professornana (professornana) wrote,

Assigning Blame

This morning's New York Times contained an op-ed piece by David Brooks.

Once again, someone from the outside is doing the finger pointing at problems he or she perceives in education. Remember the old saw about finger pointing? When one points a finger out, there are three more pointing back. I wish more people would think about this before pointing those bony fingers. Brooks talks about how toxic schools can be, especially for boys. Ah, the trouble with boys. Seems as though Brooks has just discovered this as another failing on which to hang the blame for the sorry state of public education (which seems to have produced lots of great results despite being the bastion of terrible teachers :>). Too bad he has not been reading much for the past, oh let's just say quarter of a century to be kind to the Mr. Brooks. Apparently, he has never heard of Smith and Wilhelm and so many others. But, this is not the point I really want to belabor today.

You see, I have been a firm advocate of the Noah Principle: no prizes for predicting rain. only for building arks. Instead then, of pointing fingers at the problems, let me point some fingers at something else. When I read posts like the one this morning, it would be easy to become depressed and overwhelmed. And then I remember these things (cue Julie Andrews singing from THE SOUND OF MUSIC):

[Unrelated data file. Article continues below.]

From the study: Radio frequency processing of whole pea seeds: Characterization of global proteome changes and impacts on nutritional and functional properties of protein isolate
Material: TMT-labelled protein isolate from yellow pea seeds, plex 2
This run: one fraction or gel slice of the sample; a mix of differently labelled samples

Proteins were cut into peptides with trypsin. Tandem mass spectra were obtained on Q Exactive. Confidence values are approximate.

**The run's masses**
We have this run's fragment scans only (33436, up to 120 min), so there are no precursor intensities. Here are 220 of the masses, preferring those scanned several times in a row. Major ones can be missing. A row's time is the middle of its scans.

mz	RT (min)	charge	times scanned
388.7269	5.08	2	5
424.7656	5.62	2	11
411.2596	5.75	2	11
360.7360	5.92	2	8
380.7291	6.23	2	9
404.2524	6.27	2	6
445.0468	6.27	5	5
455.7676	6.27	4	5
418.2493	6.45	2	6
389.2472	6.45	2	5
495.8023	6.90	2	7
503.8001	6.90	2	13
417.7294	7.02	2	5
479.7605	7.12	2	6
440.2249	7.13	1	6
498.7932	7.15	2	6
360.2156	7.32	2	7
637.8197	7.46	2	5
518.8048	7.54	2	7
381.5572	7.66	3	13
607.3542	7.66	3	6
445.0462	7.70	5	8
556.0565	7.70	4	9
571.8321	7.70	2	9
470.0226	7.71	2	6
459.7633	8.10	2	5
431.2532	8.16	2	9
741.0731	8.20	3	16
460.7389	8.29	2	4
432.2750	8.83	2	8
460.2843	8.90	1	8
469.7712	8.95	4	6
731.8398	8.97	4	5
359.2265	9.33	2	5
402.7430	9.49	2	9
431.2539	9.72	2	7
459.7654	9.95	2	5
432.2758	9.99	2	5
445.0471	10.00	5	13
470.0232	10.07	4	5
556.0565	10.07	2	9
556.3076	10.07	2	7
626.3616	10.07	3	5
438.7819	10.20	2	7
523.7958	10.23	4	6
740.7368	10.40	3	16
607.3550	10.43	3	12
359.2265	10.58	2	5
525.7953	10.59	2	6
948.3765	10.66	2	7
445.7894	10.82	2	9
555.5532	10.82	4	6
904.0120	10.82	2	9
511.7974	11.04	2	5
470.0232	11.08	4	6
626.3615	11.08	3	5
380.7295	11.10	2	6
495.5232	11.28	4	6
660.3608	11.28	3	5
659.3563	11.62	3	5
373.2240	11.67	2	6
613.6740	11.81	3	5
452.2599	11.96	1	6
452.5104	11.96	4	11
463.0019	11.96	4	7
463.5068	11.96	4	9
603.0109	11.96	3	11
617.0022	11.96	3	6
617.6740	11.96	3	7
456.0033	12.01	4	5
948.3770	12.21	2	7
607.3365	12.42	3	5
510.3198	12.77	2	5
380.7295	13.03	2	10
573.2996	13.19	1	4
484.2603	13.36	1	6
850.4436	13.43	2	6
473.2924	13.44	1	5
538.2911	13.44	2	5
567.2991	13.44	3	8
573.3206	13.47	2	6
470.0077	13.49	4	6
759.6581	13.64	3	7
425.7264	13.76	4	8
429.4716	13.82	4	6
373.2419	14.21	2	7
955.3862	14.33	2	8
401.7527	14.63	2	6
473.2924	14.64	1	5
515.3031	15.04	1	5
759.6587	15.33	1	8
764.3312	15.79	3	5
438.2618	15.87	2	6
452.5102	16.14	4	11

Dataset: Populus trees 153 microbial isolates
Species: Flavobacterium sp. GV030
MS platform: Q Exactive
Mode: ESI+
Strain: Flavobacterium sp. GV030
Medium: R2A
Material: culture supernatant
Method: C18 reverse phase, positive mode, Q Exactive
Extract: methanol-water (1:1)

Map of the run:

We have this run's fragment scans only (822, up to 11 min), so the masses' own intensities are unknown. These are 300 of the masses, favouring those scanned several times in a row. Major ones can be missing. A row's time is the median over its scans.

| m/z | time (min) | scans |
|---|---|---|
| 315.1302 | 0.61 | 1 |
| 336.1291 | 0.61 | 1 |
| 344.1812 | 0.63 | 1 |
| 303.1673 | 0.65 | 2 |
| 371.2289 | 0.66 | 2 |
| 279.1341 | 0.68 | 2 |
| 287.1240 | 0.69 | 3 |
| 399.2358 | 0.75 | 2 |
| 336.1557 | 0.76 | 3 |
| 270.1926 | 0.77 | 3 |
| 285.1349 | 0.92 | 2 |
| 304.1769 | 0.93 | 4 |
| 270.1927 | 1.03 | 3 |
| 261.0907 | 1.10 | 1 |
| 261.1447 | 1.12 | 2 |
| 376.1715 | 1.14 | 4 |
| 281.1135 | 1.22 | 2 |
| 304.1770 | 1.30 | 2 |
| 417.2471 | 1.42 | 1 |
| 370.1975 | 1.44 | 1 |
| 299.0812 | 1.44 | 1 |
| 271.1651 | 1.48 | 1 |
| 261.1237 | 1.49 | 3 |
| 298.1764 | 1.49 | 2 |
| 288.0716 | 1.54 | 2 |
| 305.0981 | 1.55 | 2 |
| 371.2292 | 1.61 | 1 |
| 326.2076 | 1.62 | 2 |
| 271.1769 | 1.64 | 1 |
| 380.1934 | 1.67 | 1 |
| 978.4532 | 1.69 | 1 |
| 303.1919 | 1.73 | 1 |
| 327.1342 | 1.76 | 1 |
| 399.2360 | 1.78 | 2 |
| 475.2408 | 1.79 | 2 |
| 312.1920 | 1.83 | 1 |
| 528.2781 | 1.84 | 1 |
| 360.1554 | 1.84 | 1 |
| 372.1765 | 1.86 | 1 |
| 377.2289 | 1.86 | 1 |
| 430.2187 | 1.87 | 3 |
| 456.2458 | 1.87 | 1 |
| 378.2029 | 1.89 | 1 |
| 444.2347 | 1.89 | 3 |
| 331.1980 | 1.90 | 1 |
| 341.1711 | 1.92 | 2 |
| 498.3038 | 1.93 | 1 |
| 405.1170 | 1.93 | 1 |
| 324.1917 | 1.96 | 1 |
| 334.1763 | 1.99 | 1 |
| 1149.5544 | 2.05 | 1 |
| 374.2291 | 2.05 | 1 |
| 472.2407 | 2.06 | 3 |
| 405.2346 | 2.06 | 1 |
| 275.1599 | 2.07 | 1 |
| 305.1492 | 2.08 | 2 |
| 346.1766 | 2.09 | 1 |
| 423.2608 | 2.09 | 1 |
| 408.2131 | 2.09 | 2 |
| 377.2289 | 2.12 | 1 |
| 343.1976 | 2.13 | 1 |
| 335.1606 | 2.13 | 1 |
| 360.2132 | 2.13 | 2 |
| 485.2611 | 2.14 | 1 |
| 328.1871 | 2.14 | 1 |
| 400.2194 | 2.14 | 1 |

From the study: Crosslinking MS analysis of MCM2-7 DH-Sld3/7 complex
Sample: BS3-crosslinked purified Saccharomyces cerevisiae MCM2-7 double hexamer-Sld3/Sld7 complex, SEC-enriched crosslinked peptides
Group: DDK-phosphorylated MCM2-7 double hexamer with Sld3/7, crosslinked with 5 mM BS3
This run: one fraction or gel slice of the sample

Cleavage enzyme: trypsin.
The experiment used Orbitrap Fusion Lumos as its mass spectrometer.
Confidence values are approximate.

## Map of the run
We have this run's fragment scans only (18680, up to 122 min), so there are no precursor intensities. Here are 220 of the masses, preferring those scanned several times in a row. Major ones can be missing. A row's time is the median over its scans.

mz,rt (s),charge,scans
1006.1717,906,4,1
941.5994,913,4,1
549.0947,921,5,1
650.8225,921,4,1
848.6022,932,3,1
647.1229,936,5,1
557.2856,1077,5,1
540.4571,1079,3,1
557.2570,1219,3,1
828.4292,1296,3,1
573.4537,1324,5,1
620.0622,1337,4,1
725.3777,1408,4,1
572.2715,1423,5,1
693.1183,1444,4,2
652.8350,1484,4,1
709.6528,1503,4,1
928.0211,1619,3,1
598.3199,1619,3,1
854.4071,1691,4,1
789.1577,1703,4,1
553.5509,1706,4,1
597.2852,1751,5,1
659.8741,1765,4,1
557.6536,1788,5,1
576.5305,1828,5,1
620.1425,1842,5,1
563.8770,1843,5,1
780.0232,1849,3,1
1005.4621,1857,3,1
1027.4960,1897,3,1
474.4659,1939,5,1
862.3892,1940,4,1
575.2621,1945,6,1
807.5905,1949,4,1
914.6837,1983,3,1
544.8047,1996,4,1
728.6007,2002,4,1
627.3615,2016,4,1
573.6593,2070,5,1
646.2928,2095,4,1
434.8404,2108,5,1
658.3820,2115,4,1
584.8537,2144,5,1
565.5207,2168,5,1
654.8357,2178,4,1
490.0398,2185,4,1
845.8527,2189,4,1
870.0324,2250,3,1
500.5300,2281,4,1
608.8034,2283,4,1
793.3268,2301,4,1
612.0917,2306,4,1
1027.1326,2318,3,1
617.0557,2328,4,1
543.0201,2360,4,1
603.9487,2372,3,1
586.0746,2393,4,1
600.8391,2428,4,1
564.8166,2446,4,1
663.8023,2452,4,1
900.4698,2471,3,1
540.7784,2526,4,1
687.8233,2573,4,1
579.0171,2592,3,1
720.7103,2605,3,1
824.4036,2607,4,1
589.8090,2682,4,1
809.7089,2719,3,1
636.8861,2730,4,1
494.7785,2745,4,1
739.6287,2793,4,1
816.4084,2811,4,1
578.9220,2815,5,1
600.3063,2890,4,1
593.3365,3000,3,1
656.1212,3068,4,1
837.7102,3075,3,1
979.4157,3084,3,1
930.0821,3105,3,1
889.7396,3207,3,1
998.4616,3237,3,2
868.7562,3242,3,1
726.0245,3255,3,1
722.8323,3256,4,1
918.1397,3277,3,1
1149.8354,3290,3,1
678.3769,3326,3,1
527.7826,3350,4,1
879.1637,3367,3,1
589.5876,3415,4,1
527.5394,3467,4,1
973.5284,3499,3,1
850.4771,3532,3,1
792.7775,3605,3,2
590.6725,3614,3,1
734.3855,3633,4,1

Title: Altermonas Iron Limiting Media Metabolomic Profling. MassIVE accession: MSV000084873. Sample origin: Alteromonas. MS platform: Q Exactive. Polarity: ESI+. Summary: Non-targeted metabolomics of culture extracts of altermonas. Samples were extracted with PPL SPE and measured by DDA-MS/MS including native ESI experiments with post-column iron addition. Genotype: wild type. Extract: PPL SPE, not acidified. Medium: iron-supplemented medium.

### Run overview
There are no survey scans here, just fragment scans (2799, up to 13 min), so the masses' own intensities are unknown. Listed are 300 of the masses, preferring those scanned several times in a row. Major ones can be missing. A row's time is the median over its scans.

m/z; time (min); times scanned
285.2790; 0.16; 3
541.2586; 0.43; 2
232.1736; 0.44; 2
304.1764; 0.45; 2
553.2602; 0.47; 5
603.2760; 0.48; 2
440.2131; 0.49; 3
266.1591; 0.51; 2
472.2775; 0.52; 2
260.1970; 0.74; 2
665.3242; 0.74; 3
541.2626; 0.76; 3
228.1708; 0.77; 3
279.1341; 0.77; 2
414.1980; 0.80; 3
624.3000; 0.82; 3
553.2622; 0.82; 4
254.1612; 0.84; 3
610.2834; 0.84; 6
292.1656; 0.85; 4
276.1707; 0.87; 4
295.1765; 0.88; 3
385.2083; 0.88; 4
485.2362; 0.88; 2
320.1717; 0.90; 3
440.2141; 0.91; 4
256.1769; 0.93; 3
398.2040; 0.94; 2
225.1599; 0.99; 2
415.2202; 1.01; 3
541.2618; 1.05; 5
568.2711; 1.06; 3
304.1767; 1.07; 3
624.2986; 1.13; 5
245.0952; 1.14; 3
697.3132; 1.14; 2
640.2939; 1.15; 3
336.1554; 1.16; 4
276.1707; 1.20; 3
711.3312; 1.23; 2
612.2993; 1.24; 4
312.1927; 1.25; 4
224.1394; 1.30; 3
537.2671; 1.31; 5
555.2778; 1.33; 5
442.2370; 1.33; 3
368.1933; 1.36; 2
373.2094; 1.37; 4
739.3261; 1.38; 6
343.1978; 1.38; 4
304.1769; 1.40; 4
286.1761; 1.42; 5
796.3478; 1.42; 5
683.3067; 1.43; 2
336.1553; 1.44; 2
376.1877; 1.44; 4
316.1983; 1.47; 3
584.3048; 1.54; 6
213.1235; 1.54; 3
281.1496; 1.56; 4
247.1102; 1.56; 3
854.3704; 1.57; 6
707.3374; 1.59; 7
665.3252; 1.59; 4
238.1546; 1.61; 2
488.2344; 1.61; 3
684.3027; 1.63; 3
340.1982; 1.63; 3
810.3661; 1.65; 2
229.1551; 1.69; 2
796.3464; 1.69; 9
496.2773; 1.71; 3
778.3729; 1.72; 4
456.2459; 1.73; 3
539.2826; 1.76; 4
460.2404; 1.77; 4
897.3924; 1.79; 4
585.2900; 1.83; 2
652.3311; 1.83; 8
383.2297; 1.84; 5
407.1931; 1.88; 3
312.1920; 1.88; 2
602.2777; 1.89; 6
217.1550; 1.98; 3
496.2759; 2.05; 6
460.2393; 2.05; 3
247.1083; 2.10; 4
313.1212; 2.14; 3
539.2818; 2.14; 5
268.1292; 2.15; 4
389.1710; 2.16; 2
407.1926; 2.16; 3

Donalyn Miller and her classroom library,
Mr. Paul Hankins and Skyping with authors,
Elementary school students teched out to the max:
These are a few of my favorite things.

Mr. Schu reading some 2000 plus books
Mr. Sharp's Nerdbery posts and his passion
Titletalk Sundays we look forward to join:
These are a few of my favorite things.

When the words sting,
When someone posts stuff
When I feel overwhelemed
I simply remember my favorite things
And then I don't feel so bad.

Okay, not terribly original. But I do think of all the people doing great things: Franki Sibberson, Sara Kajder, Linda Rief, Kylene Beers, Janet Allen, Patrick Allen, and other heroes of the classrooms and this is how I push all the naysaying out.

One final thing. though, Mr. Brooks. As some suggested in the hundreds of comments left at the posting: come and spend time teaching. Then, let's see if you still have the energy to assign blame.
Tags: heroes of the classroom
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